The Winter 2016 Baker Street Journal includes these articles:
The Editor’s Gas-Lamp.
On Annotating Sherlock Holmes
by Leslie S. Klinger.
A Most Valuable Institution: Searching Online Newspaper Archives for Sherlock Holmes and Conan Doyle
by Mattias Boström and Matt Laffey.
Dancing Men: An Inspired Choice
by Randall Stock.
Sherlock Holmes: Conan Doyle’s Not-So-Secret Weapon
by Michael H. Kean.
London Scrubbed Clean in the Canon
by Peter Calamai.
The Victorian Vegetarian: Peas and Polenta in Sherlock Holmes’s London
by Sarah Obermuller-Bennett.
A Two-Headed Problem
by Richard M. Caplan.
Art in the Blood
by Scott Bond.
The Commonplace Book
Baker Street Inventory
The Mind and Art of Sherlock Holmes at the Chautauqua Institution
by Ira Matetsky.
The Sherlockian Societies
“Stand with me here upon the terrace . . .”
Letters to Baker Street
Index to Volume 66
* * *
The Editor’s Gas-Lamp
“It’s so simple”
by Steven Rothman, Editor
The Sherlockian world is filled with wondrous things. No, not Sherlock Holmes’s deductions—though they never cease to amaze—but rather, the people who make up that world. Sherlockians, by and large, are witty, wise, wonderful folk, filled with curiosity. They set up groups to share their enthusiasm; they give talks, often at great inconvenience, to (sometimes sparse) audiences, traveling great distances to do so. They write blogs, poems, stories, and books about a man who never lived. They fill the Internet with clever podcasts, posts, and tweets, giving an immediacy to Holmes’s never-changing world. And they write for The Baker Street Journal, entirely free of charge.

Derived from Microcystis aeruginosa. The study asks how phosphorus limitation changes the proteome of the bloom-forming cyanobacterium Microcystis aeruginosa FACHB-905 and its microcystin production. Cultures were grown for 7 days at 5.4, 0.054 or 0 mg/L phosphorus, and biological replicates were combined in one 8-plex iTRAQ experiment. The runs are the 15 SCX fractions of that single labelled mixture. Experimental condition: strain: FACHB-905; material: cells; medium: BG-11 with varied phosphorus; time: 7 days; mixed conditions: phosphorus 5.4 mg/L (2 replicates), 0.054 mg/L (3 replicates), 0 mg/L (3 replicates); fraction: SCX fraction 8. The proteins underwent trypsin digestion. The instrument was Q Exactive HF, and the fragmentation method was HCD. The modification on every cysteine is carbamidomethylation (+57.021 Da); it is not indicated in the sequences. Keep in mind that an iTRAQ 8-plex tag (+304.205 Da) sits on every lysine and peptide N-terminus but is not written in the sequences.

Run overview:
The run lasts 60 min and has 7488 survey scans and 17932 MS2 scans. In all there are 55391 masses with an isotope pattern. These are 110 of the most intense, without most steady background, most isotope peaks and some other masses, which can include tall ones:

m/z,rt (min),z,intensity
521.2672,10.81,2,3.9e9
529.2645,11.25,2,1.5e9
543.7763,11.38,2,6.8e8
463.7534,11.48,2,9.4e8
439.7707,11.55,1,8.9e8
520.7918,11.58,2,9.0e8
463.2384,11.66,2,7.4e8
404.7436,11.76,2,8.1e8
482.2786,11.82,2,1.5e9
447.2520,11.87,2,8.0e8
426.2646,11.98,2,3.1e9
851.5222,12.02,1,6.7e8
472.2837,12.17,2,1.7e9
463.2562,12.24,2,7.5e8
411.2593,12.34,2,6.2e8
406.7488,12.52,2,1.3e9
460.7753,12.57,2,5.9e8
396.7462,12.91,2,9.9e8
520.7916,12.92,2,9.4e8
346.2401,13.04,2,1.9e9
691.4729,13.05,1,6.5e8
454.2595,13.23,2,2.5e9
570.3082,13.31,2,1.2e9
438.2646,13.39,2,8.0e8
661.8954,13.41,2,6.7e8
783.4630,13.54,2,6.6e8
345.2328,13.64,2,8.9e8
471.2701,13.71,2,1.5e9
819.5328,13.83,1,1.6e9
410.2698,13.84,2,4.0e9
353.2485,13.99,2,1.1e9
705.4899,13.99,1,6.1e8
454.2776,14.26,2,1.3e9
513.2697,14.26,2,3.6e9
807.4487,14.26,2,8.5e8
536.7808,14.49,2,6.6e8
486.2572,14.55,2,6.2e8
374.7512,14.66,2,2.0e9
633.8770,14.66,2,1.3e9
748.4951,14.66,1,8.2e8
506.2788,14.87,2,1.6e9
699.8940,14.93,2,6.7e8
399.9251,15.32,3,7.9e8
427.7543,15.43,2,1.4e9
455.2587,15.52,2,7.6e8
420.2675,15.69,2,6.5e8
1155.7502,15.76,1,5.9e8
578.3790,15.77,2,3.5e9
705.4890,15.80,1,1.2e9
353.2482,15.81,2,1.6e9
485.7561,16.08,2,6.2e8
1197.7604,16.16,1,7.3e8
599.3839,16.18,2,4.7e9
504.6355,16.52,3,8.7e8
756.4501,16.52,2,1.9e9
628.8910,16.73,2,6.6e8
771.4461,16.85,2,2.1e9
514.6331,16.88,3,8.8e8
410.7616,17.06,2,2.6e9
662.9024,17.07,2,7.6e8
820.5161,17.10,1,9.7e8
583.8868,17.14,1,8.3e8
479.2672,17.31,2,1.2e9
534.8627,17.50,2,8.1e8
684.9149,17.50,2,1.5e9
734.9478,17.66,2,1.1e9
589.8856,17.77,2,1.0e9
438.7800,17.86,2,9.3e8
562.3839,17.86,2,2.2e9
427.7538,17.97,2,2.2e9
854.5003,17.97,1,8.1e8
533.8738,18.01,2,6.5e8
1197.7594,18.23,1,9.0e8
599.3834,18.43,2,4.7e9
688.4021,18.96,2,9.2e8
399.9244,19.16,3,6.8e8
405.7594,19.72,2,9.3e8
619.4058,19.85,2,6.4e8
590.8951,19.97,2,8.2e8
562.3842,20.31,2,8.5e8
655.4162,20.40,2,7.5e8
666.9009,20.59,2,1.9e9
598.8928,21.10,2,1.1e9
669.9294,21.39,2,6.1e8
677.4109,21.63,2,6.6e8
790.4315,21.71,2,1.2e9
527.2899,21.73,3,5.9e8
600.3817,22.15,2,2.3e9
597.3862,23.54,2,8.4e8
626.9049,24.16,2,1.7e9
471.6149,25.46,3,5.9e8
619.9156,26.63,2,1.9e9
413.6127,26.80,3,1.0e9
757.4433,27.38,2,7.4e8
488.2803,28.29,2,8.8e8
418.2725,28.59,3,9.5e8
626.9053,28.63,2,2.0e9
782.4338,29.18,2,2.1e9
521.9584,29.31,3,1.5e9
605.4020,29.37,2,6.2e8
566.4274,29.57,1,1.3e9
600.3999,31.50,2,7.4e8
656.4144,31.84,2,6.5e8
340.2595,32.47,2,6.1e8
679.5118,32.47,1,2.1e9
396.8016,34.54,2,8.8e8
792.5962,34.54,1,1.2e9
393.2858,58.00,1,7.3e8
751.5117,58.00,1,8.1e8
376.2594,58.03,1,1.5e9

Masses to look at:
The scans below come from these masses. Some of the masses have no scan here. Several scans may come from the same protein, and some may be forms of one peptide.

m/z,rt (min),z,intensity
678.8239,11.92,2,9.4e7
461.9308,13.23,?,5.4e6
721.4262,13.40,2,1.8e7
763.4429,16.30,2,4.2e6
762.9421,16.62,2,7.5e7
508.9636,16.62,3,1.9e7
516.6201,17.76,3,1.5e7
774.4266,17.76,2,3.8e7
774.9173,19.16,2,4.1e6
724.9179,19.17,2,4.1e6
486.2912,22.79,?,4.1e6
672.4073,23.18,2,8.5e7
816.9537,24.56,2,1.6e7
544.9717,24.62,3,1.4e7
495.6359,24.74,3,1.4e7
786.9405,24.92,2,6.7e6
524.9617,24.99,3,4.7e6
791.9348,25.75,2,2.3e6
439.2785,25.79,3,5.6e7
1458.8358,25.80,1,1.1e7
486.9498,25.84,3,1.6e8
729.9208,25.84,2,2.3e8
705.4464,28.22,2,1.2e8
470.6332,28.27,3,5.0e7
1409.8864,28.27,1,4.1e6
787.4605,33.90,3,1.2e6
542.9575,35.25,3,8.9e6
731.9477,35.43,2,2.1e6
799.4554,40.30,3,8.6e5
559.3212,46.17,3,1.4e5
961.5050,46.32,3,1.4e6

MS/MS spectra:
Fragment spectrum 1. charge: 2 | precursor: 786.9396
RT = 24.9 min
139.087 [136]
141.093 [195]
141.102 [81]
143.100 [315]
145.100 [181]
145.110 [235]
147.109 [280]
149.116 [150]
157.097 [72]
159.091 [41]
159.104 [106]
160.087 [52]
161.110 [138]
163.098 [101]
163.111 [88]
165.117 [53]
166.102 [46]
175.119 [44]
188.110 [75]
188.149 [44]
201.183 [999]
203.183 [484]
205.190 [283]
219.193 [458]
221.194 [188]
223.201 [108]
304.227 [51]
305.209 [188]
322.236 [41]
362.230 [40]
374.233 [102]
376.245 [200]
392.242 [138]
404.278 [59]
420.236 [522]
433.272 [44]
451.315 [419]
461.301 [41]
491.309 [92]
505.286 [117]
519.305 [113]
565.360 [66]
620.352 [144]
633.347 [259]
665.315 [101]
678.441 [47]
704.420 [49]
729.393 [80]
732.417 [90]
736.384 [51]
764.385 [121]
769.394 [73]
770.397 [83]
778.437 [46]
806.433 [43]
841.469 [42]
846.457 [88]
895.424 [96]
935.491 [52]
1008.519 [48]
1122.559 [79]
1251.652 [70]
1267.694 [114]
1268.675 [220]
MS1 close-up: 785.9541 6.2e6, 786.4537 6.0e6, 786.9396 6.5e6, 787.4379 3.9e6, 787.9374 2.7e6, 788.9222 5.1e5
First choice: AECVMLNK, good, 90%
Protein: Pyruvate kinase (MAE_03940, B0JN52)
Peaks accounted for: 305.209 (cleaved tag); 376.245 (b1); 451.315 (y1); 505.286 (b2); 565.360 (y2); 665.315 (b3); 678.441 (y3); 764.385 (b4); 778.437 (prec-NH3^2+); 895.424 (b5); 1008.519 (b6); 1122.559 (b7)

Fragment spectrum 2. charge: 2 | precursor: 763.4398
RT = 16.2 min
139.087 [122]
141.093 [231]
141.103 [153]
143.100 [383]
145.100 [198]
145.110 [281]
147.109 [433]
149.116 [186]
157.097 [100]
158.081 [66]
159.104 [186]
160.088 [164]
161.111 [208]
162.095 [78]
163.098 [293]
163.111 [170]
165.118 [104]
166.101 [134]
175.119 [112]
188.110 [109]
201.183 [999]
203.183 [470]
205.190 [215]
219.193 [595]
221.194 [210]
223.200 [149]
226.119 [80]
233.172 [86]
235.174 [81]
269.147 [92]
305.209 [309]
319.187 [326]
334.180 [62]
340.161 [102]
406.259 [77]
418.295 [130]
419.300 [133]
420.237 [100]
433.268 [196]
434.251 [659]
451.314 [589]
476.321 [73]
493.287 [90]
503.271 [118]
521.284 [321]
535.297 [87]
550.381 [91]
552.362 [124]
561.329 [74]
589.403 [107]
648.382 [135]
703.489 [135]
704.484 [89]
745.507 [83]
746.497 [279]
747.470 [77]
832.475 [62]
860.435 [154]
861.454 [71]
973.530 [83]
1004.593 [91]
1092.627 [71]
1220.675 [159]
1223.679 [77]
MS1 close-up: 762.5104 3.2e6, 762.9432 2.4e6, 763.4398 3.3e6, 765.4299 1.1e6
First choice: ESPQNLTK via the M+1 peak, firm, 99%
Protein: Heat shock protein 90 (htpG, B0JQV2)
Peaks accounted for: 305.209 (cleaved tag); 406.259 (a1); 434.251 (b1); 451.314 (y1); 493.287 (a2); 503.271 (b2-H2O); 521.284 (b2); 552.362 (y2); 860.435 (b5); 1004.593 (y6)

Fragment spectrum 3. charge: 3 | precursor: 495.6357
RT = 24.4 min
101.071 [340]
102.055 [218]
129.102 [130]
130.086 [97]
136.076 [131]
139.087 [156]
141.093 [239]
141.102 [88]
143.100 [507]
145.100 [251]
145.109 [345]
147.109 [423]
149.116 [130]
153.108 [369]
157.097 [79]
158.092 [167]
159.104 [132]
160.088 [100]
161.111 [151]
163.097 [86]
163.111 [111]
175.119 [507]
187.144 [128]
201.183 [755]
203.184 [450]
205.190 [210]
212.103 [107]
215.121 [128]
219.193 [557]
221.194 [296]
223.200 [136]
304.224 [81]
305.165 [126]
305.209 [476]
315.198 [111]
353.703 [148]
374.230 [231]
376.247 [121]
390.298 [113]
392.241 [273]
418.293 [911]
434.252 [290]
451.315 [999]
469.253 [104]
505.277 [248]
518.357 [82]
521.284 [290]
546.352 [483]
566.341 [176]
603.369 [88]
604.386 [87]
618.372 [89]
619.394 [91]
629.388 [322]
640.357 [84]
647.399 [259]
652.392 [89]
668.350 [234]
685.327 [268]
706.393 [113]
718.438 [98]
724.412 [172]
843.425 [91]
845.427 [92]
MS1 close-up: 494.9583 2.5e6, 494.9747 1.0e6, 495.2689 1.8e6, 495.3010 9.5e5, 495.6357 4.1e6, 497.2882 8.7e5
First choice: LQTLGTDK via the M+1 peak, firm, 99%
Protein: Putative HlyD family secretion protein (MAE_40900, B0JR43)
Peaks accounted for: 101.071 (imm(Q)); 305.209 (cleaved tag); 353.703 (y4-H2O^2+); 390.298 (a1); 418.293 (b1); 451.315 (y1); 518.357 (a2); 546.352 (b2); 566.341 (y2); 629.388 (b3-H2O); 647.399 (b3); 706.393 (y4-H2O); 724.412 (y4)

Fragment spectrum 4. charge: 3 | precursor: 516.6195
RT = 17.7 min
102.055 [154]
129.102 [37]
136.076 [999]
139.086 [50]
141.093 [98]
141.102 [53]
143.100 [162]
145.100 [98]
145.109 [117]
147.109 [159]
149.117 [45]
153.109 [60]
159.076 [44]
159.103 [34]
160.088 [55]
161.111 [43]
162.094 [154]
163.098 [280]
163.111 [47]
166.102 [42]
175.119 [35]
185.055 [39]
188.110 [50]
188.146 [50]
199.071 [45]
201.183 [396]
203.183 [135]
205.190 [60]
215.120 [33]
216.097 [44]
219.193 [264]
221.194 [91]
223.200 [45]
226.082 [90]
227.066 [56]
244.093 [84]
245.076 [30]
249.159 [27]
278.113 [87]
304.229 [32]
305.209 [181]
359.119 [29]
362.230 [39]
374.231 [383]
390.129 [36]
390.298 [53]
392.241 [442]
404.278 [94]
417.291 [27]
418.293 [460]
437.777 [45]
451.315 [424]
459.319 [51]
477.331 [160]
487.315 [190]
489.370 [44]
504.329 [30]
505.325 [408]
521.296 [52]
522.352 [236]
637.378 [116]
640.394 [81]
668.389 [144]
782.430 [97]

No editor of the BSJ can ever express enough thanks to the selfless throng of Sherlockians who spend so much of their time thinking about, researching, and writing the pieces that fill our yellow wrappers. Almost seventy year ago, Christopher Morley famously riffed on Winston Churchill, observing, “Never has so much been written by so many for so few.” That, of course, was the take of a professional writer, but one who himself happily and freely filled pages in each issue for years. Morley was comparing the subscribers list to the contributors list. A specialty publication like the Journal owes so much to its readers (who are also its contributors), who choose to subscribe.
As the new year of 2017 looms, we want to extend our heartiest thanks to each of you and to wish you a year of games afoot, of three-pipe problems, of hearthside conversations with close friends, and of all of us sharing our delight in Holmes with each other and the world.
The Editor’s Gas-Lamp, Winter 2016, Vol. 66, No. 4.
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